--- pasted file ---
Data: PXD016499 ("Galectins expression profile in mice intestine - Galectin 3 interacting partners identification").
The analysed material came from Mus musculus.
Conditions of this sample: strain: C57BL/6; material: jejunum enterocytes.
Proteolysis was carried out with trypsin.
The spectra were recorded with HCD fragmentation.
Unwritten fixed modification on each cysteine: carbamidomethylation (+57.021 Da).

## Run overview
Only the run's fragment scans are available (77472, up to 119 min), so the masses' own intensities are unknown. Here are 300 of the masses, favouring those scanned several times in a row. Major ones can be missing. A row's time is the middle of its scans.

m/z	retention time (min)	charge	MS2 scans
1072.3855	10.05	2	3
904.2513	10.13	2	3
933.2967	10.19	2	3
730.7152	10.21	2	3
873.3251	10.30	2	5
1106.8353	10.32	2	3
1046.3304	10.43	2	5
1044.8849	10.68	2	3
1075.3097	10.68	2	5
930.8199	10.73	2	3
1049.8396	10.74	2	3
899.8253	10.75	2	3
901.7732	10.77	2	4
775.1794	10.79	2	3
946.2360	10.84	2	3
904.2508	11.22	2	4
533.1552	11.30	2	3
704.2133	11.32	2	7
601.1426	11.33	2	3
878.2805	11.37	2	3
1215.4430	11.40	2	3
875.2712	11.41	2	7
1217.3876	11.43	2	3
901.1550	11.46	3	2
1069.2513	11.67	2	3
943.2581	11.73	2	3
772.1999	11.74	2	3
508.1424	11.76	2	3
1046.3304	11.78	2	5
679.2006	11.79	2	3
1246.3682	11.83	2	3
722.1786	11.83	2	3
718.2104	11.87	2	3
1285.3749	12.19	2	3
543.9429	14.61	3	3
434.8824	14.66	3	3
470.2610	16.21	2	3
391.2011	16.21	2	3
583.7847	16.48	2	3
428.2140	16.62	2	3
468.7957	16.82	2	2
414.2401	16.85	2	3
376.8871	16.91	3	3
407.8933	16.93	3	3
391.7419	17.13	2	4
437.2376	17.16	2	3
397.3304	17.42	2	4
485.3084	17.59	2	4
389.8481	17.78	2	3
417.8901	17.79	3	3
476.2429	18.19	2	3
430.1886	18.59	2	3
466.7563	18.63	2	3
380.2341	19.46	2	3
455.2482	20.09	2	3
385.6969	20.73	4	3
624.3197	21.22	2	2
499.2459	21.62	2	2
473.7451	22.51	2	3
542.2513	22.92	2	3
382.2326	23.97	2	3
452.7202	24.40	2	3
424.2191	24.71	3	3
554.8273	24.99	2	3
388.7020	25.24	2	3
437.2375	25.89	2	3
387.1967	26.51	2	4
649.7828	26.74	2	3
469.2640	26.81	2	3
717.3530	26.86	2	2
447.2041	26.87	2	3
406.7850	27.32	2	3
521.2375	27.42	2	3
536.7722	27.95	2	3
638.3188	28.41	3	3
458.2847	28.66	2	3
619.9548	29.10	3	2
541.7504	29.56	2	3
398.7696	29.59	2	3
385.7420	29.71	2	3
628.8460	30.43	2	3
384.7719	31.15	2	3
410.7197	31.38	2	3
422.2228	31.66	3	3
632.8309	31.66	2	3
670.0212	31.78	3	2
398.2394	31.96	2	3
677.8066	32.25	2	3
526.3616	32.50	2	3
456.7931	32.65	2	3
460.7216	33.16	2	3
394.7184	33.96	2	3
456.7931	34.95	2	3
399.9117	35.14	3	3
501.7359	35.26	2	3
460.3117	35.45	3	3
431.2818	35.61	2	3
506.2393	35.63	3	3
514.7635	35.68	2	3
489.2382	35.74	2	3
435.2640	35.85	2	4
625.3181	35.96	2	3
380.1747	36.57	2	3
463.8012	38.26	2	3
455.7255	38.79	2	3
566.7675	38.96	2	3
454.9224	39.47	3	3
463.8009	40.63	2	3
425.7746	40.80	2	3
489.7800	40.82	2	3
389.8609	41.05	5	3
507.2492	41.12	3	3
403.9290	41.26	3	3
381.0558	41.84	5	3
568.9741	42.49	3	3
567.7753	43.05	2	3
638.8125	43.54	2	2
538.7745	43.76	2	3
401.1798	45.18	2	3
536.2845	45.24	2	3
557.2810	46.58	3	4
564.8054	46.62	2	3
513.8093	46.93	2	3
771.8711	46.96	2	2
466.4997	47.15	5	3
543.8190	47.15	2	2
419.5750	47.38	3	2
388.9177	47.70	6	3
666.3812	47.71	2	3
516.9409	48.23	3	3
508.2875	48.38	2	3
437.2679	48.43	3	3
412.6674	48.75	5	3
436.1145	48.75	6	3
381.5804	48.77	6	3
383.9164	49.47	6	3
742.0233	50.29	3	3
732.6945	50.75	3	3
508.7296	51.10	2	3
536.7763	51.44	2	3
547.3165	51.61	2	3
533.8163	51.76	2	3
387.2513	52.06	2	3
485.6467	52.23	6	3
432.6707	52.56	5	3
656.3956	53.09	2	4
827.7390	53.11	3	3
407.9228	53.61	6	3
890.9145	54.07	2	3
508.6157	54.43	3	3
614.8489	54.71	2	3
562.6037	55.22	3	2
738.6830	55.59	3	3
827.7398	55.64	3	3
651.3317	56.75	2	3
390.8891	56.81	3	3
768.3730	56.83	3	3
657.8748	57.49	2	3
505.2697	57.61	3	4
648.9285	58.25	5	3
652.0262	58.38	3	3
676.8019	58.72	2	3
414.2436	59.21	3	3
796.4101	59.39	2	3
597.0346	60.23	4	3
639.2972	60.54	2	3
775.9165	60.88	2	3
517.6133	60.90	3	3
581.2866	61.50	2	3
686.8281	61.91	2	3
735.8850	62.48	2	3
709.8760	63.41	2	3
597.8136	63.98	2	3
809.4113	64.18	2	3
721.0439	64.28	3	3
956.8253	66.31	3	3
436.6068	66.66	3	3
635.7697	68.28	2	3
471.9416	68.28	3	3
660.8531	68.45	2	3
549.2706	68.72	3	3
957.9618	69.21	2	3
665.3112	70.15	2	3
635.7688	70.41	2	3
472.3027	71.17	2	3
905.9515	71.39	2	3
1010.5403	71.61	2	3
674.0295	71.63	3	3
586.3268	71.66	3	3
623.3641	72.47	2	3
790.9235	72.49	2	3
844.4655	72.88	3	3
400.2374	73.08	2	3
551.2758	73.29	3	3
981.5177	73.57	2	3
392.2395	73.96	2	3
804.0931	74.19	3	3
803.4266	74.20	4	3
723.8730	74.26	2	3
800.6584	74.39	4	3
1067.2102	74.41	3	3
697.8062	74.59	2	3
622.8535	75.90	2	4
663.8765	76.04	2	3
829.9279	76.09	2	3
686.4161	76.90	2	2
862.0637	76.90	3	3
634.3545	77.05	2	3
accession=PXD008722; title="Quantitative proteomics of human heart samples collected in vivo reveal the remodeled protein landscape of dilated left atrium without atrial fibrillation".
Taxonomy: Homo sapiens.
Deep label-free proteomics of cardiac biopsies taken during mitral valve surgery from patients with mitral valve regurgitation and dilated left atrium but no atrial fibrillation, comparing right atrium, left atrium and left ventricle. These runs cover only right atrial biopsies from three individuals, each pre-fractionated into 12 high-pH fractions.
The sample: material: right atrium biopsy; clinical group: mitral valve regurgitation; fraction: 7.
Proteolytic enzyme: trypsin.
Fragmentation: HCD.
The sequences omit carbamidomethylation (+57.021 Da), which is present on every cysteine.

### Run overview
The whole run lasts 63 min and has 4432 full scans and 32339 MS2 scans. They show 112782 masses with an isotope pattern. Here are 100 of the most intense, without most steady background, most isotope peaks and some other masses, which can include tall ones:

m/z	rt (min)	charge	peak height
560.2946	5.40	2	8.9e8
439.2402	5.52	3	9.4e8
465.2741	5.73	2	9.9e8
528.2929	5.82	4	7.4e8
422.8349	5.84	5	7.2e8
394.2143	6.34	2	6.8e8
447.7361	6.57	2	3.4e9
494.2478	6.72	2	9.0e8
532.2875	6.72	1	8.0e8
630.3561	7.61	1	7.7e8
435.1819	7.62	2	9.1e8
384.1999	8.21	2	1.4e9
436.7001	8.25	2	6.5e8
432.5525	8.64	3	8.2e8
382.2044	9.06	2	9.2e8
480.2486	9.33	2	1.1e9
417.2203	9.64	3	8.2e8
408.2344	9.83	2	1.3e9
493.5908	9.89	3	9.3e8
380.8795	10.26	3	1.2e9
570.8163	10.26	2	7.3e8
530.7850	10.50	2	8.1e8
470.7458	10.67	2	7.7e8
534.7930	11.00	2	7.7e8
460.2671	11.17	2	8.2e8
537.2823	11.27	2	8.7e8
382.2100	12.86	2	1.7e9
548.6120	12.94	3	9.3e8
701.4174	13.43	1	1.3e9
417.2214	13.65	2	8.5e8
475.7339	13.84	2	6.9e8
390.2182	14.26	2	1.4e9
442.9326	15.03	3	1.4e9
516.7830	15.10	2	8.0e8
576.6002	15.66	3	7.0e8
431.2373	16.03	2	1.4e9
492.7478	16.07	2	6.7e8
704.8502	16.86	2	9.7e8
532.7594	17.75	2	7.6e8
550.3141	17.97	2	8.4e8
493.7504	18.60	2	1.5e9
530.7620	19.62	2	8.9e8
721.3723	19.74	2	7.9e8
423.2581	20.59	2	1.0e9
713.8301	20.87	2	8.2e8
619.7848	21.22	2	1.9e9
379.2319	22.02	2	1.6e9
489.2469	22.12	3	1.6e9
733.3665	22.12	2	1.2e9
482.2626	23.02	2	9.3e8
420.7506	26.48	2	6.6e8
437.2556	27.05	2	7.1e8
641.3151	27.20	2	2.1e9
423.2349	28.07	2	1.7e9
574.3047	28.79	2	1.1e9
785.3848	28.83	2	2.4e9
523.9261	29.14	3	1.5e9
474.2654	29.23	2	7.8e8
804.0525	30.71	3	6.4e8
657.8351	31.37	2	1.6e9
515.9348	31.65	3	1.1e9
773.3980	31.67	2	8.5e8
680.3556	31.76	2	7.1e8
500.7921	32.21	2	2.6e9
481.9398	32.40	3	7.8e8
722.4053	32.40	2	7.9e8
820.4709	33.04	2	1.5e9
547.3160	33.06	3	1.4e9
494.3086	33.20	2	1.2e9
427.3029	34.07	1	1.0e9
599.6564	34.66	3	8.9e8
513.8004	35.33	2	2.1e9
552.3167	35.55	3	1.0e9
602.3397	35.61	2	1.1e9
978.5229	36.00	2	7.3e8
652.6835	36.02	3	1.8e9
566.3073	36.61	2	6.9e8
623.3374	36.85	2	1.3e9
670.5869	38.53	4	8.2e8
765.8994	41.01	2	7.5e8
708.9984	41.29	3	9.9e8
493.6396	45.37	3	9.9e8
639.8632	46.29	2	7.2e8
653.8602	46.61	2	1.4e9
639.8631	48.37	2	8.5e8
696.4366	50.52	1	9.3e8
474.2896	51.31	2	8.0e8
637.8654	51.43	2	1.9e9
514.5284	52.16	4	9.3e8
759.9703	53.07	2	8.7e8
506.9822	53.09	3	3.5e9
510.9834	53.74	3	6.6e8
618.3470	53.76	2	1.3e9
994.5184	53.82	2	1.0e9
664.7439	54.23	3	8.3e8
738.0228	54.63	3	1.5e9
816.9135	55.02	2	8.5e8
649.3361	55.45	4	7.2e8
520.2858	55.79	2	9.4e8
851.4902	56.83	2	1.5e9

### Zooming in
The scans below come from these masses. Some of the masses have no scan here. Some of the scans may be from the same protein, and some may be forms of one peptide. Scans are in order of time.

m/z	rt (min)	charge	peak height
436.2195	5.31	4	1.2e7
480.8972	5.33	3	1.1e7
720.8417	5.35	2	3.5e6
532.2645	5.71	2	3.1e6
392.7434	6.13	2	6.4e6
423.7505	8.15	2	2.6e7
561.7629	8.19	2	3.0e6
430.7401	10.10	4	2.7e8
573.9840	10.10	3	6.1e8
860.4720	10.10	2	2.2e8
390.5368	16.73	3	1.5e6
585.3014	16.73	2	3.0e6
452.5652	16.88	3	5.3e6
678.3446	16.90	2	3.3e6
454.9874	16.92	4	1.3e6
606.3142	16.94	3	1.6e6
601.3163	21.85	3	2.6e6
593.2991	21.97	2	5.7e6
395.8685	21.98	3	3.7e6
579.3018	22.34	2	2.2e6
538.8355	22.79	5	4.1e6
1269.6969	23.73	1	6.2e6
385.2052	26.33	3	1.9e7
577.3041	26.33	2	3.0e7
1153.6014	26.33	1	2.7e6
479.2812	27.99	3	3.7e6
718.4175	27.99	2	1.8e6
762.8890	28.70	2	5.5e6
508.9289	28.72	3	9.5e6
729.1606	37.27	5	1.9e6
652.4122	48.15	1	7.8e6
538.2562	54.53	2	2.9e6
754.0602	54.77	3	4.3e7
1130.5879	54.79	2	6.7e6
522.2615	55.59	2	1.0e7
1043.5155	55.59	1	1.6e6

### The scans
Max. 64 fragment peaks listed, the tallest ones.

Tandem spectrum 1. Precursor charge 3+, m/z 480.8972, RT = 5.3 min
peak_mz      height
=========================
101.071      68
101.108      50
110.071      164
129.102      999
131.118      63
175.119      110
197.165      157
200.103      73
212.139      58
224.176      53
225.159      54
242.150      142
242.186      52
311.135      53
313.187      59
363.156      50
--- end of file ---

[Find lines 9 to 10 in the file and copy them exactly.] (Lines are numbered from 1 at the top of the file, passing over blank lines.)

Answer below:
m/z	retention time (min)	charge	MS2 scans
1072.3855	10.05	2	3